Isartor: Learn all about Munich's eastern city gate
The tower of Isartor is home to a unique museum
The Isartor is one of the old city gates in Munich. The towers are home of a very peculiar museum.
The Isartor at a glance: History and museum
Hilarious traces of Munich's famous comedian Karl Valentin, a mirror-inverted clock and a gigantic Feuerzangenbowle in winter: There's more to this Munich landmark than meets the eye.
- The almost completely preserved eastern city gate of Munich's old town was built between 1285 and 1347 by Ludwig the Bavarian in the course of the great expansion of the city
- Restored in 1833 by Friedrich von Gärtner, the gate features a fresco depicting Emperor Ludwig's triumphal procession after the Battle of Ampfing
- After the gate was severely damaged in the Second World War, it was restored to its original condition in the early 1970s.
- The Isartor separates the Isartorplatz from the valley, a shopping street that leads directly to Marienplatz
- The towers have been home to the Valentin Karlstadt Museum since 1959
- Funny detail: the clocks in the main tower turn counterclockwise
- The inner courtyard is used for exhibitions and concerts
- During Advent, the "Münchner Feuerzangenbowle" - a traditional German hot alcoholic drink - serves its guests from a 9,000-liter copper kettle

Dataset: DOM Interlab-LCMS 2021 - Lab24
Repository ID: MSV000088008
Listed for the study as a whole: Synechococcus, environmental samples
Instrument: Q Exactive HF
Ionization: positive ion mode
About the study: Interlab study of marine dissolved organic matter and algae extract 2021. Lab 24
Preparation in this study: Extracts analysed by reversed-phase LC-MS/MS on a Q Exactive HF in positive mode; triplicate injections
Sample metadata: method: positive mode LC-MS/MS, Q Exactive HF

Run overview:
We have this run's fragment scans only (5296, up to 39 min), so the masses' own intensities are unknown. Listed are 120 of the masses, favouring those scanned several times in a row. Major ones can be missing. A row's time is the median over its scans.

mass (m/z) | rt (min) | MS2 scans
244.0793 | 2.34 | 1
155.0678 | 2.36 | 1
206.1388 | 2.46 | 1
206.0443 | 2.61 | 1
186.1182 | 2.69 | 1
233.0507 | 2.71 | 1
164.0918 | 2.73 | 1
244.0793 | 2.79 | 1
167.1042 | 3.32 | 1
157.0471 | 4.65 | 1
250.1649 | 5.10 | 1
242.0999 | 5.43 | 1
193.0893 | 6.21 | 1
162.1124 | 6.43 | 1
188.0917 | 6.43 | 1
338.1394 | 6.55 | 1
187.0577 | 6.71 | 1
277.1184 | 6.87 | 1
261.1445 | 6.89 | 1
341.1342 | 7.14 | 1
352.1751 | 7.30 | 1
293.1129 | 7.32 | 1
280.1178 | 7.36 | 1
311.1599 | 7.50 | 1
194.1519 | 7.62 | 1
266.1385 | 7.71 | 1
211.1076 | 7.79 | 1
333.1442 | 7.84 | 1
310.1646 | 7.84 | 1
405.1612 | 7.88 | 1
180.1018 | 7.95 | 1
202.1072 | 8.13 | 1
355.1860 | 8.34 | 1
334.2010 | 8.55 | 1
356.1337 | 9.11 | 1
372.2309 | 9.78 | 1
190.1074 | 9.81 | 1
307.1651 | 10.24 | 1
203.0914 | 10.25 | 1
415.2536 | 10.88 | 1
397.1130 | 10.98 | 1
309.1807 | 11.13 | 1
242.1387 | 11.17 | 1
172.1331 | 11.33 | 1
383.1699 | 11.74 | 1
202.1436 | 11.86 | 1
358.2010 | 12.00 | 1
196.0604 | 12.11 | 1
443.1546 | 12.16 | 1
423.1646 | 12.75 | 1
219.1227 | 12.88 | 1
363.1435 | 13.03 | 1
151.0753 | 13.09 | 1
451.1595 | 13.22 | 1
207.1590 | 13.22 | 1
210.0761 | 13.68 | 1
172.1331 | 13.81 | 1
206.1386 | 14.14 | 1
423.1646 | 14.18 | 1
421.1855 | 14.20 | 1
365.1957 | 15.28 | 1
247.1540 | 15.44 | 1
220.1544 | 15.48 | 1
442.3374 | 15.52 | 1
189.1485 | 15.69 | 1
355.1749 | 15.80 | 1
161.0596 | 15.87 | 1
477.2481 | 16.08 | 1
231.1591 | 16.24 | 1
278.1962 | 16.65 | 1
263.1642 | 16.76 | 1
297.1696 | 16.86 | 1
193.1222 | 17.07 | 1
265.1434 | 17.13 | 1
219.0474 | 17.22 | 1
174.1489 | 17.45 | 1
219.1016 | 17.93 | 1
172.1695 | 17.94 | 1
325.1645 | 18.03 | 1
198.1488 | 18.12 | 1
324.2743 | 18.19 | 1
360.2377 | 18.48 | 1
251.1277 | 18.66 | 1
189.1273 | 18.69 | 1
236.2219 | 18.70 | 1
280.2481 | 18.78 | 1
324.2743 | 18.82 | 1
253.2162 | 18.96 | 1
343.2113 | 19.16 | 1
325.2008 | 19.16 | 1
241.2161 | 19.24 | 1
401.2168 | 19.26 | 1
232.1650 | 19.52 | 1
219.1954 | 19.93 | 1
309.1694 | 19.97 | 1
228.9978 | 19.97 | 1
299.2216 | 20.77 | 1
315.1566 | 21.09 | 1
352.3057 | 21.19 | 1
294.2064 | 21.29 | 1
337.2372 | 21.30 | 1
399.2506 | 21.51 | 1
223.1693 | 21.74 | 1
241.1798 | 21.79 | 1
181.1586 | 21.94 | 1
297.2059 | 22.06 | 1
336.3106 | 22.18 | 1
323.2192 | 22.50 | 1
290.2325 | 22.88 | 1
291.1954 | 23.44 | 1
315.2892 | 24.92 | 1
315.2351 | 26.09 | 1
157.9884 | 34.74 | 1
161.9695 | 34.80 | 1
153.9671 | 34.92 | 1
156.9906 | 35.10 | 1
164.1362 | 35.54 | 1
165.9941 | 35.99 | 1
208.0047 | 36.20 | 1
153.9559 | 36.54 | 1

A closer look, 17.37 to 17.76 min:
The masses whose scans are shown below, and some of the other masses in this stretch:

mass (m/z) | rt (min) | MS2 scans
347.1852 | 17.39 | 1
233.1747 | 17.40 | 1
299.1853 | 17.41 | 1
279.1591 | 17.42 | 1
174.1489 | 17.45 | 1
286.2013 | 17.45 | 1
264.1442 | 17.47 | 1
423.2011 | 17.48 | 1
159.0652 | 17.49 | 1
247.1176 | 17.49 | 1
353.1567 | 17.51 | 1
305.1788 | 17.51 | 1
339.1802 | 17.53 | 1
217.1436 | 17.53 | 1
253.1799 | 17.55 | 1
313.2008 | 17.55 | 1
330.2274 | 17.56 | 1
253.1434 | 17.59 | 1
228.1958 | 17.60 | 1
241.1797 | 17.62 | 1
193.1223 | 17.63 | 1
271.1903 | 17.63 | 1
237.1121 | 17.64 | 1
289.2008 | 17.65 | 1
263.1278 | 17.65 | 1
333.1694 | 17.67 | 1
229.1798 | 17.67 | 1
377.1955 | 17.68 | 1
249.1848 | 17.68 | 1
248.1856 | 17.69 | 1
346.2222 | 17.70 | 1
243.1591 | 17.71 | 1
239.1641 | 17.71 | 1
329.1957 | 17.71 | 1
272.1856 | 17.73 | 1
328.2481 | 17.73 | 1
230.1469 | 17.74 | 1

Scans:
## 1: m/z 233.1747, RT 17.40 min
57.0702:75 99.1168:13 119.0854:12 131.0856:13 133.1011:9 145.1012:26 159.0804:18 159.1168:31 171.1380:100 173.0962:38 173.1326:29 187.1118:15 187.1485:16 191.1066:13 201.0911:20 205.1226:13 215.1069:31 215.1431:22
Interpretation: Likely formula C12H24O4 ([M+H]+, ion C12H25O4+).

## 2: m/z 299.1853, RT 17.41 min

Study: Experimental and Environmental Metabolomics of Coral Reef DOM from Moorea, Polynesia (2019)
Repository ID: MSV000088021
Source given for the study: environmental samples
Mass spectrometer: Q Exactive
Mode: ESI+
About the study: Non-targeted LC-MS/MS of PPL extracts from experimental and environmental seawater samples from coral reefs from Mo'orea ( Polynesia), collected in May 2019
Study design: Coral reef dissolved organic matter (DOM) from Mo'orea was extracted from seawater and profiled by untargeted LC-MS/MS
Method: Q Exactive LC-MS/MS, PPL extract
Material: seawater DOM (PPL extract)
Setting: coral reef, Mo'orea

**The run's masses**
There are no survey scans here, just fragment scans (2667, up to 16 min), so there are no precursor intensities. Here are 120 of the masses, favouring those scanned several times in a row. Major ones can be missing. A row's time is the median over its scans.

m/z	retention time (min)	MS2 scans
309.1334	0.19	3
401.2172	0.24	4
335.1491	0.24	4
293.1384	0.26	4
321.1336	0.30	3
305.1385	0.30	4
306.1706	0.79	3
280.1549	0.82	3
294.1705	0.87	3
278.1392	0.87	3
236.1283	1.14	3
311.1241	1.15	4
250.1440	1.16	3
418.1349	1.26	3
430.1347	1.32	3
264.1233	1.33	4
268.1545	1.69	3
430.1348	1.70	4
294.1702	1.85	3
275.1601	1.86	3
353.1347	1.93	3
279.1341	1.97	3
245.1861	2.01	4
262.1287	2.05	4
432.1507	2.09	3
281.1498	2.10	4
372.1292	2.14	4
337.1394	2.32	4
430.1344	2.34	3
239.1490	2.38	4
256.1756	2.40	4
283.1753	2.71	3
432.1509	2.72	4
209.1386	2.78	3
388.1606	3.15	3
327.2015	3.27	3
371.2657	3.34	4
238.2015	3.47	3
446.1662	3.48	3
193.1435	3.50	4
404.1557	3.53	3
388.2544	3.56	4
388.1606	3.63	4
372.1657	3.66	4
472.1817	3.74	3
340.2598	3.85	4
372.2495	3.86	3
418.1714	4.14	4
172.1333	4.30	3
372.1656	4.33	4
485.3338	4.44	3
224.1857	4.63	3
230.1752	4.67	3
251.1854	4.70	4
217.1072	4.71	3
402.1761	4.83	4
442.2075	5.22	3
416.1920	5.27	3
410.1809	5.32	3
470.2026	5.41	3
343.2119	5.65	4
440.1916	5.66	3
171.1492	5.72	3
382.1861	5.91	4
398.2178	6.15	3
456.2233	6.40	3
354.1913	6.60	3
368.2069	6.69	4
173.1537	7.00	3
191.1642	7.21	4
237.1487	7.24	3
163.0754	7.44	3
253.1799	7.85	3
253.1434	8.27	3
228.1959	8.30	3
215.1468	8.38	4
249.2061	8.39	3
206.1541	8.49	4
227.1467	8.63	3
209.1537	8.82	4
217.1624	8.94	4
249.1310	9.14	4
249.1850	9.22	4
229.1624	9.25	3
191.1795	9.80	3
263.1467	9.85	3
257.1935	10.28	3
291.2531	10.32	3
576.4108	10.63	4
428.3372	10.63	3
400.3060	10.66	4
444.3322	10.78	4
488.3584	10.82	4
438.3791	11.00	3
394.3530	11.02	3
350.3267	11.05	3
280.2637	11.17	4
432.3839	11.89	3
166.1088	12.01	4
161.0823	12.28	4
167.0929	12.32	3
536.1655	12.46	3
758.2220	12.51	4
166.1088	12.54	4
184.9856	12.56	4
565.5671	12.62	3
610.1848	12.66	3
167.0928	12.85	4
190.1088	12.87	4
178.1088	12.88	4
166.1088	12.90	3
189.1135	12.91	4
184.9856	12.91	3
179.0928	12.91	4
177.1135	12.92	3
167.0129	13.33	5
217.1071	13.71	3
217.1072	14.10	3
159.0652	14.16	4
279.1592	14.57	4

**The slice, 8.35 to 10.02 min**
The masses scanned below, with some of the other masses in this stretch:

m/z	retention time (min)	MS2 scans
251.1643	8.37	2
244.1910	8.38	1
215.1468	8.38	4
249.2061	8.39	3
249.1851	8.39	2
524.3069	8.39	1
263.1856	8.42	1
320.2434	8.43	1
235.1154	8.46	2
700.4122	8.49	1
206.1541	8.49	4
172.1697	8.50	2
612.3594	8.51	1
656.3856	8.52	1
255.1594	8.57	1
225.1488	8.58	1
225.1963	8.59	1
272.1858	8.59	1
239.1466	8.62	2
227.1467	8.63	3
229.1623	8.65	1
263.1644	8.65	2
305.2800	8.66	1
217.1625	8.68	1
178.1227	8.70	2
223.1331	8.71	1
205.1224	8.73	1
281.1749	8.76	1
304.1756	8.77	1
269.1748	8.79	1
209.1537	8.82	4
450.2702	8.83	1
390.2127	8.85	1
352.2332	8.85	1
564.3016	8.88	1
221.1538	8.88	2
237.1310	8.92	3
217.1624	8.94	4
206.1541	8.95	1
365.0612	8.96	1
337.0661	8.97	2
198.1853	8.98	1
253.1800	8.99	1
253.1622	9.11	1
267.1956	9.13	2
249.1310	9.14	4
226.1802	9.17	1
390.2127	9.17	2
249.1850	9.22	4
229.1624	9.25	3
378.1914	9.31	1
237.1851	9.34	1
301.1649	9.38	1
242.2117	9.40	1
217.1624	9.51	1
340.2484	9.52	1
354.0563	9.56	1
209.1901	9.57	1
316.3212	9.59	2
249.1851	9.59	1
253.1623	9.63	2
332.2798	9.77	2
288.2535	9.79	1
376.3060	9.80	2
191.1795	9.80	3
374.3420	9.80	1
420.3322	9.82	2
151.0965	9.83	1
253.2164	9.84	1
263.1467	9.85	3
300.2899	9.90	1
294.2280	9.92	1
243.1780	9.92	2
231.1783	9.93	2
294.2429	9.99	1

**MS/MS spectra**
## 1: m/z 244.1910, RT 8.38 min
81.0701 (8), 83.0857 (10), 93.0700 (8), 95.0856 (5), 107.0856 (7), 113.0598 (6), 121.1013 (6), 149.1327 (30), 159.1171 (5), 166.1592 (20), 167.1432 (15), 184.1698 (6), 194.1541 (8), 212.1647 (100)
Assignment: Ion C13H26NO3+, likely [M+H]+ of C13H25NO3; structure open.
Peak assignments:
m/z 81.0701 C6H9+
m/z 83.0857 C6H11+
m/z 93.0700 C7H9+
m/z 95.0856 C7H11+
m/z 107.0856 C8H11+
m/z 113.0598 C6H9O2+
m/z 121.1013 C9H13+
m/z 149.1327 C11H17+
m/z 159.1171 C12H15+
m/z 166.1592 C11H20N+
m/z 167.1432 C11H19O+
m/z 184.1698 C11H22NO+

Valentin Karlstadt Musäum
The two Falkentürme (towers) of the Isartor in Munich today host the Valentin Karlstadt Musäum. The rooms inside are dedicated to the legendary Munich comedian Karl Valentin and his partner Liesl Karlstadt.
The pair were famous for their quirky humour, so it's hardly surprising that the museum offers an entertaining glimpse into their cosmos. Expect plenty of absurd features to marvel at, such as the nail that Valentin used to hang his carpentry work on (in German "to hang something on a nail" means "to quit"), or the fur-trimmed winter toothpick.
The Isartor tower construction is decorated with two glass clock faces. But if you look closely, you will see that something isn't quite right.
While the hands of the tower clock overlooking Isartorplatz function perfectly normally, moving in a clockwise direction, the hands on the western side, in the direction of Tal, move anti-clockwise. And the clock face itself has also been reversed.
This was done deliberately, as the clock evokes the humour of Karl Valentin and the people of Bavaria in general. Even the former German Chancellor Willy Brandt once famously stated that "in Bavaria, the clocks run differently".
Feuerzangenbowle: Red wine punch to keep the cold at bay
Light flames and a huge cauldron of red wine punch in the centre of Munich's inner city: even at the coldest times of the year, the Isartor is still a popular meeting point.
Tourists and Munich inhabitants come together at the Munich Feuerzangenbowle event to enjoy a hot glass of red wine punch in the setting of the former city gate. And, of course, there is also plenty to eat.
The organisers are culturally engaged too, and display installations and exhibitions focussing on socially relevant topics.